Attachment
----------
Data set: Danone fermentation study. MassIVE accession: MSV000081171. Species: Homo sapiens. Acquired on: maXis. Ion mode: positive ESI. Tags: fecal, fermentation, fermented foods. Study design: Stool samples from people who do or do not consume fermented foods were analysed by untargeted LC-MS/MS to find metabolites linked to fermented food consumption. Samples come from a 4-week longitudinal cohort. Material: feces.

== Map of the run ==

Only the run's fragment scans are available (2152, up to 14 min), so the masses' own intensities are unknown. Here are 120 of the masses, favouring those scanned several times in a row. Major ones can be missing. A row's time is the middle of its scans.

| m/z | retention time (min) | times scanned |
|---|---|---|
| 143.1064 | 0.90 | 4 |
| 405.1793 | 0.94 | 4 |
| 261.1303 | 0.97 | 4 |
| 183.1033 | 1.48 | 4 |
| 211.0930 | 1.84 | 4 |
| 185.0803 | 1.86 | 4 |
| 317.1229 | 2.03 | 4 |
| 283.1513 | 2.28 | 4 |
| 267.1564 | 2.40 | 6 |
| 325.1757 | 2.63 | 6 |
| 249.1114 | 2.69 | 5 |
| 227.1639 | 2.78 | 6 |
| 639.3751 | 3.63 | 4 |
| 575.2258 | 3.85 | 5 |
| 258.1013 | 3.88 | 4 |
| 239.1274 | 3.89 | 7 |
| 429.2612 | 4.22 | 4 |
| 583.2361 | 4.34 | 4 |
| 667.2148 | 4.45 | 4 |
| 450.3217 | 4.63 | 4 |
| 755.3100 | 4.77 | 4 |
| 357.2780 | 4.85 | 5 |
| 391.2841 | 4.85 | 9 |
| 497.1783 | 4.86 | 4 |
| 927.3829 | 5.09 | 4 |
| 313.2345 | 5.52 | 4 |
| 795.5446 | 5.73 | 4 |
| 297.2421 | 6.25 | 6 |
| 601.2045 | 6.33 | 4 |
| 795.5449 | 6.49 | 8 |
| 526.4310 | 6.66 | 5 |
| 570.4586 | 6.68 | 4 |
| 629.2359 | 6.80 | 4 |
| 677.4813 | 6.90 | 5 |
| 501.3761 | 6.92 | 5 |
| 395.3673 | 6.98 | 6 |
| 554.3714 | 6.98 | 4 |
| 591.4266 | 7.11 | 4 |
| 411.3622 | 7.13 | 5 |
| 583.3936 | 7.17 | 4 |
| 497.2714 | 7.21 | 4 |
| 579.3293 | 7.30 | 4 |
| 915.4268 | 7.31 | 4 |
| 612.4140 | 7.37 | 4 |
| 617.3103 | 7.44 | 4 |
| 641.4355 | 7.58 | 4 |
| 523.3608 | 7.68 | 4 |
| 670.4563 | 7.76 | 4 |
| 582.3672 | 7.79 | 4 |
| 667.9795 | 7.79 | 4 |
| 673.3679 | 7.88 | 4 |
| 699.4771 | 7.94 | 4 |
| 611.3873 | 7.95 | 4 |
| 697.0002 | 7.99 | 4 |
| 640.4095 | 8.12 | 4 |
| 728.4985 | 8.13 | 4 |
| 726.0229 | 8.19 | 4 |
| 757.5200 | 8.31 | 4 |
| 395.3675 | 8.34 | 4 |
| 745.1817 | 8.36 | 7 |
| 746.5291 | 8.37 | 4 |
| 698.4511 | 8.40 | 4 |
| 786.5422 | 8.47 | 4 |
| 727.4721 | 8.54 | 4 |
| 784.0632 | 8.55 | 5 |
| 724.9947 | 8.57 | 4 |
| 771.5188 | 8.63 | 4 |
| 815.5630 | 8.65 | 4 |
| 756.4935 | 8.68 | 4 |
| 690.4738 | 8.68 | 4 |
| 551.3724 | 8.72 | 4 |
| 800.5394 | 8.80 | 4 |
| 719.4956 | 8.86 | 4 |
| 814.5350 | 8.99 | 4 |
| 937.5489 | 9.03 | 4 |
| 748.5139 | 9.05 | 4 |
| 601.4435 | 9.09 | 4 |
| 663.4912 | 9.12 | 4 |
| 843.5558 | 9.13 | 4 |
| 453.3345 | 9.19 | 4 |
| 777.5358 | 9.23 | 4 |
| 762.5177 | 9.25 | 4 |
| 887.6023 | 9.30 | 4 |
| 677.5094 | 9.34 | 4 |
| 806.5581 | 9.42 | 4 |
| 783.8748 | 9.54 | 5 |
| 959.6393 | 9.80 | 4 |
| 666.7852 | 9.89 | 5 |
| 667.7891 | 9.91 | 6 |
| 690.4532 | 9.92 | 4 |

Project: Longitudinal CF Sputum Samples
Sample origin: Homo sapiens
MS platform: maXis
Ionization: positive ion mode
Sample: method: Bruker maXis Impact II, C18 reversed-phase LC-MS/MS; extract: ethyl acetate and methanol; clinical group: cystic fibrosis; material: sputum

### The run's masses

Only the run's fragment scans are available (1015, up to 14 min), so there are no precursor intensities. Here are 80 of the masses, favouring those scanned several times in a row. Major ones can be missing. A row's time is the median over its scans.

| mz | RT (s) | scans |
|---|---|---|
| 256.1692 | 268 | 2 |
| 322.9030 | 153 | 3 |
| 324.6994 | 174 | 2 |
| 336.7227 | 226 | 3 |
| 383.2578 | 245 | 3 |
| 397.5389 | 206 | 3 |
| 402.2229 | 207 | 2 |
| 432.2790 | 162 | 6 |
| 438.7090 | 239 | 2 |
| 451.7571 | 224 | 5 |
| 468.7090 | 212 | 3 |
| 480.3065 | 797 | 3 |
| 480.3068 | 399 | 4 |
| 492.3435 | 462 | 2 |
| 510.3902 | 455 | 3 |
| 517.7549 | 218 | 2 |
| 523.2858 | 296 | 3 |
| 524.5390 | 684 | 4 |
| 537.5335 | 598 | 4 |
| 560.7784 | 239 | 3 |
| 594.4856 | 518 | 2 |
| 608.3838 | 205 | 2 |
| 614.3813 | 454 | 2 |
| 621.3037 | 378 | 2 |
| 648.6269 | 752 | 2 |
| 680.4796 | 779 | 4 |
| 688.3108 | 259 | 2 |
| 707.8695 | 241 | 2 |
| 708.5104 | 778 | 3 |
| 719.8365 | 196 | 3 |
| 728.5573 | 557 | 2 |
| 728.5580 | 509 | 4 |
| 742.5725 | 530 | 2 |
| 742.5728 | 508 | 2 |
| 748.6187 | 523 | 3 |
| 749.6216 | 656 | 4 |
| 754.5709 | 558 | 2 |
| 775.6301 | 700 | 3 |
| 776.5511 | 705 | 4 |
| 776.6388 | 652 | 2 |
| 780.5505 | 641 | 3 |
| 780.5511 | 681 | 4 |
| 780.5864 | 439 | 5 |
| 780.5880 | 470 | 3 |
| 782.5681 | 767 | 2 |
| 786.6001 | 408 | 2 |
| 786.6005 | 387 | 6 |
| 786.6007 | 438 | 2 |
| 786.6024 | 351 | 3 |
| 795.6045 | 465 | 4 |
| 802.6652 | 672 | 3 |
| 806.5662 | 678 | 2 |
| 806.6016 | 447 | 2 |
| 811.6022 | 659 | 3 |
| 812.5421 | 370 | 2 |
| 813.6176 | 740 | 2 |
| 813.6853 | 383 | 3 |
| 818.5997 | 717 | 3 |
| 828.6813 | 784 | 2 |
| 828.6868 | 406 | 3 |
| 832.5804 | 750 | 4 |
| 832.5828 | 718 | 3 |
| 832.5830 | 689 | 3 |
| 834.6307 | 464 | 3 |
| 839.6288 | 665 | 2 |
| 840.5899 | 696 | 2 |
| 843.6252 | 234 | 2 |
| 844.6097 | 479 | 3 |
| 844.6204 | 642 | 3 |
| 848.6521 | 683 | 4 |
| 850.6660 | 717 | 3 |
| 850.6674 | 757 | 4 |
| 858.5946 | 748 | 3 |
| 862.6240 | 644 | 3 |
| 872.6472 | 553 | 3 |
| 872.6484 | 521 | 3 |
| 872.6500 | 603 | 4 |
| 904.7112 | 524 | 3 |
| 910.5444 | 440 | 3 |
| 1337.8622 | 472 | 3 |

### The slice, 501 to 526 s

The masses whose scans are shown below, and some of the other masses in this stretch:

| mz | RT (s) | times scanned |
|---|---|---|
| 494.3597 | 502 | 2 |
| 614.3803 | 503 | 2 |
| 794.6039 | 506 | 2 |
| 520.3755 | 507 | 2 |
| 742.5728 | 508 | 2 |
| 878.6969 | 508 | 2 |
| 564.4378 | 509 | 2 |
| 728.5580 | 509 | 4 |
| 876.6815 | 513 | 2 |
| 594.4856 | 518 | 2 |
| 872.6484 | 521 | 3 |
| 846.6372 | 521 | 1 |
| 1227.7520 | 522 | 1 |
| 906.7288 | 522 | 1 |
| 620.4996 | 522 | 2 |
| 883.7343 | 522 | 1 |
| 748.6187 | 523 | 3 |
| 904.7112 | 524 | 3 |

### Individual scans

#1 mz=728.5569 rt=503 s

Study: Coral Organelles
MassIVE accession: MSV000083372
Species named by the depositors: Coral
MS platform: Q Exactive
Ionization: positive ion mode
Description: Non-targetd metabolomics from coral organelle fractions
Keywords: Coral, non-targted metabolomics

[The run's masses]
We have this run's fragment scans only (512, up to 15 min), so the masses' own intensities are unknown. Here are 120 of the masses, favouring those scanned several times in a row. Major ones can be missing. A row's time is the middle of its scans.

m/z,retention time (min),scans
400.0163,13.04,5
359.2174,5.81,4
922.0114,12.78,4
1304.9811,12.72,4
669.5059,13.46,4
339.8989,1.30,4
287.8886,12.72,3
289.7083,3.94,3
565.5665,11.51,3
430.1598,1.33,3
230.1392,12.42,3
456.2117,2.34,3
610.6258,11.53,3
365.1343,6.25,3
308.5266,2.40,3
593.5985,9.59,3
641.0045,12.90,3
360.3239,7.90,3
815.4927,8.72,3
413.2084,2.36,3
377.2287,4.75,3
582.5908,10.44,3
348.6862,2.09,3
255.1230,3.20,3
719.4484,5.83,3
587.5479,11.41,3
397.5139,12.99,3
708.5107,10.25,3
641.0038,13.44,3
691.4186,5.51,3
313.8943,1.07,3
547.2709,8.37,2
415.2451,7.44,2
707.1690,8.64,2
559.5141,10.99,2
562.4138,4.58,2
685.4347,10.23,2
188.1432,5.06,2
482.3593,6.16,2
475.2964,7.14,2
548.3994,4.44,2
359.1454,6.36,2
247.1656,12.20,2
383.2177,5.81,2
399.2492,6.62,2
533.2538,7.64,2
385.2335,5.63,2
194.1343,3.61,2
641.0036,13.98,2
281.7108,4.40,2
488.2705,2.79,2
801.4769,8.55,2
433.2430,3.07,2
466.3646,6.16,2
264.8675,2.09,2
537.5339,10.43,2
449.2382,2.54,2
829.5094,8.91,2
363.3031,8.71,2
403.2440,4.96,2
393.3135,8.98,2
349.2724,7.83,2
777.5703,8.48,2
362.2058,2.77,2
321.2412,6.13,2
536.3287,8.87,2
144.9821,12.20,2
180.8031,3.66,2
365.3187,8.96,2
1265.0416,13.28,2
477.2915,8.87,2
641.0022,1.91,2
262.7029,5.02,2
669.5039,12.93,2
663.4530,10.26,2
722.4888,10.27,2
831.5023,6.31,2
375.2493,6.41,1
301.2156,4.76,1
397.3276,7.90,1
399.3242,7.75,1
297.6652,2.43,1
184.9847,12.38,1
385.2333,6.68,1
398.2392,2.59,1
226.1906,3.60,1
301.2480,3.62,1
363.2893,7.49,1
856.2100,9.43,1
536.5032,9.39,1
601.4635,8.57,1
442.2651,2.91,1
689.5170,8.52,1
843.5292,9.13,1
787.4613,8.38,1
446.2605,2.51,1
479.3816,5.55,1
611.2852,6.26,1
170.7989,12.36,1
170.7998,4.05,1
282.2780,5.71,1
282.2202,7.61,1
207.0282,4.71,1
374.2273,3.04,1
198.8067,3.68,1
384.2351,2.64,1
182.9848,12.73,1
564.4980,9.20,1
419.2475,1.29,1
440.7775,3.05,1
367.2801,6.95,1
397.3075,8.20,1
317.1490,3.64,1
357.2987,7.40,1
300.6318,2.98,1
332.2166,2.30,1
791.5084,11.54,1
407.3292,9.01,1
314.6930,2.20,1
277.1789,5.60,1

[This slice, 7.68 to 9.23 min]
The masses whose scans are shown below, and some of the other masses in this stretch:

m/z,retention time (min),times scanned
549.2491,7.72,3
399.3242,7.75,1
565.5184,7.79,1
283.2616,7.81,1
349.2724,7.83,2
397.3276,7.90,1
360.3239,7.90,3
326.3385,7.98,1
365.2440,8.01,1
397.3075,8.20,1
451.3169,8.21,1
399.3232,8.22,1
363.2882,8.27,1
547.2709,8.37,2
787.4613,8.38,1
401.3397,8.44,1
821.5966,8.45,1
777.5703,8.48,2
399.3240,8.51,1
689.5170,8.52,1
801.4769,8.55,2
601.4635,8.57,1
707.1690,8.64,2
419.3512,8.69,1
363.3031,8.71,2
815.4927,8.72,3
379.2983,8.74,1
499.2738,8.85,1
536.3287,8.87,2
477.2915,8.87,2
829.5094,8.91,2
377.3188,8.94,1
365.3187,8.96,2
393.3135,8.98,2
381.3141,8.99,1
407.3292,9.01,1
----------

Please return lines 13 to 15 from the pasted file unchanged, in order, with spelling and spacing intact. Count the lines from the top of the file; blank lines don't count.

| 283.1513 | 2.28 | 4 |
| 267.1564 | 2.40 | 6 |
| 325.1757 | 2.63 | 6 |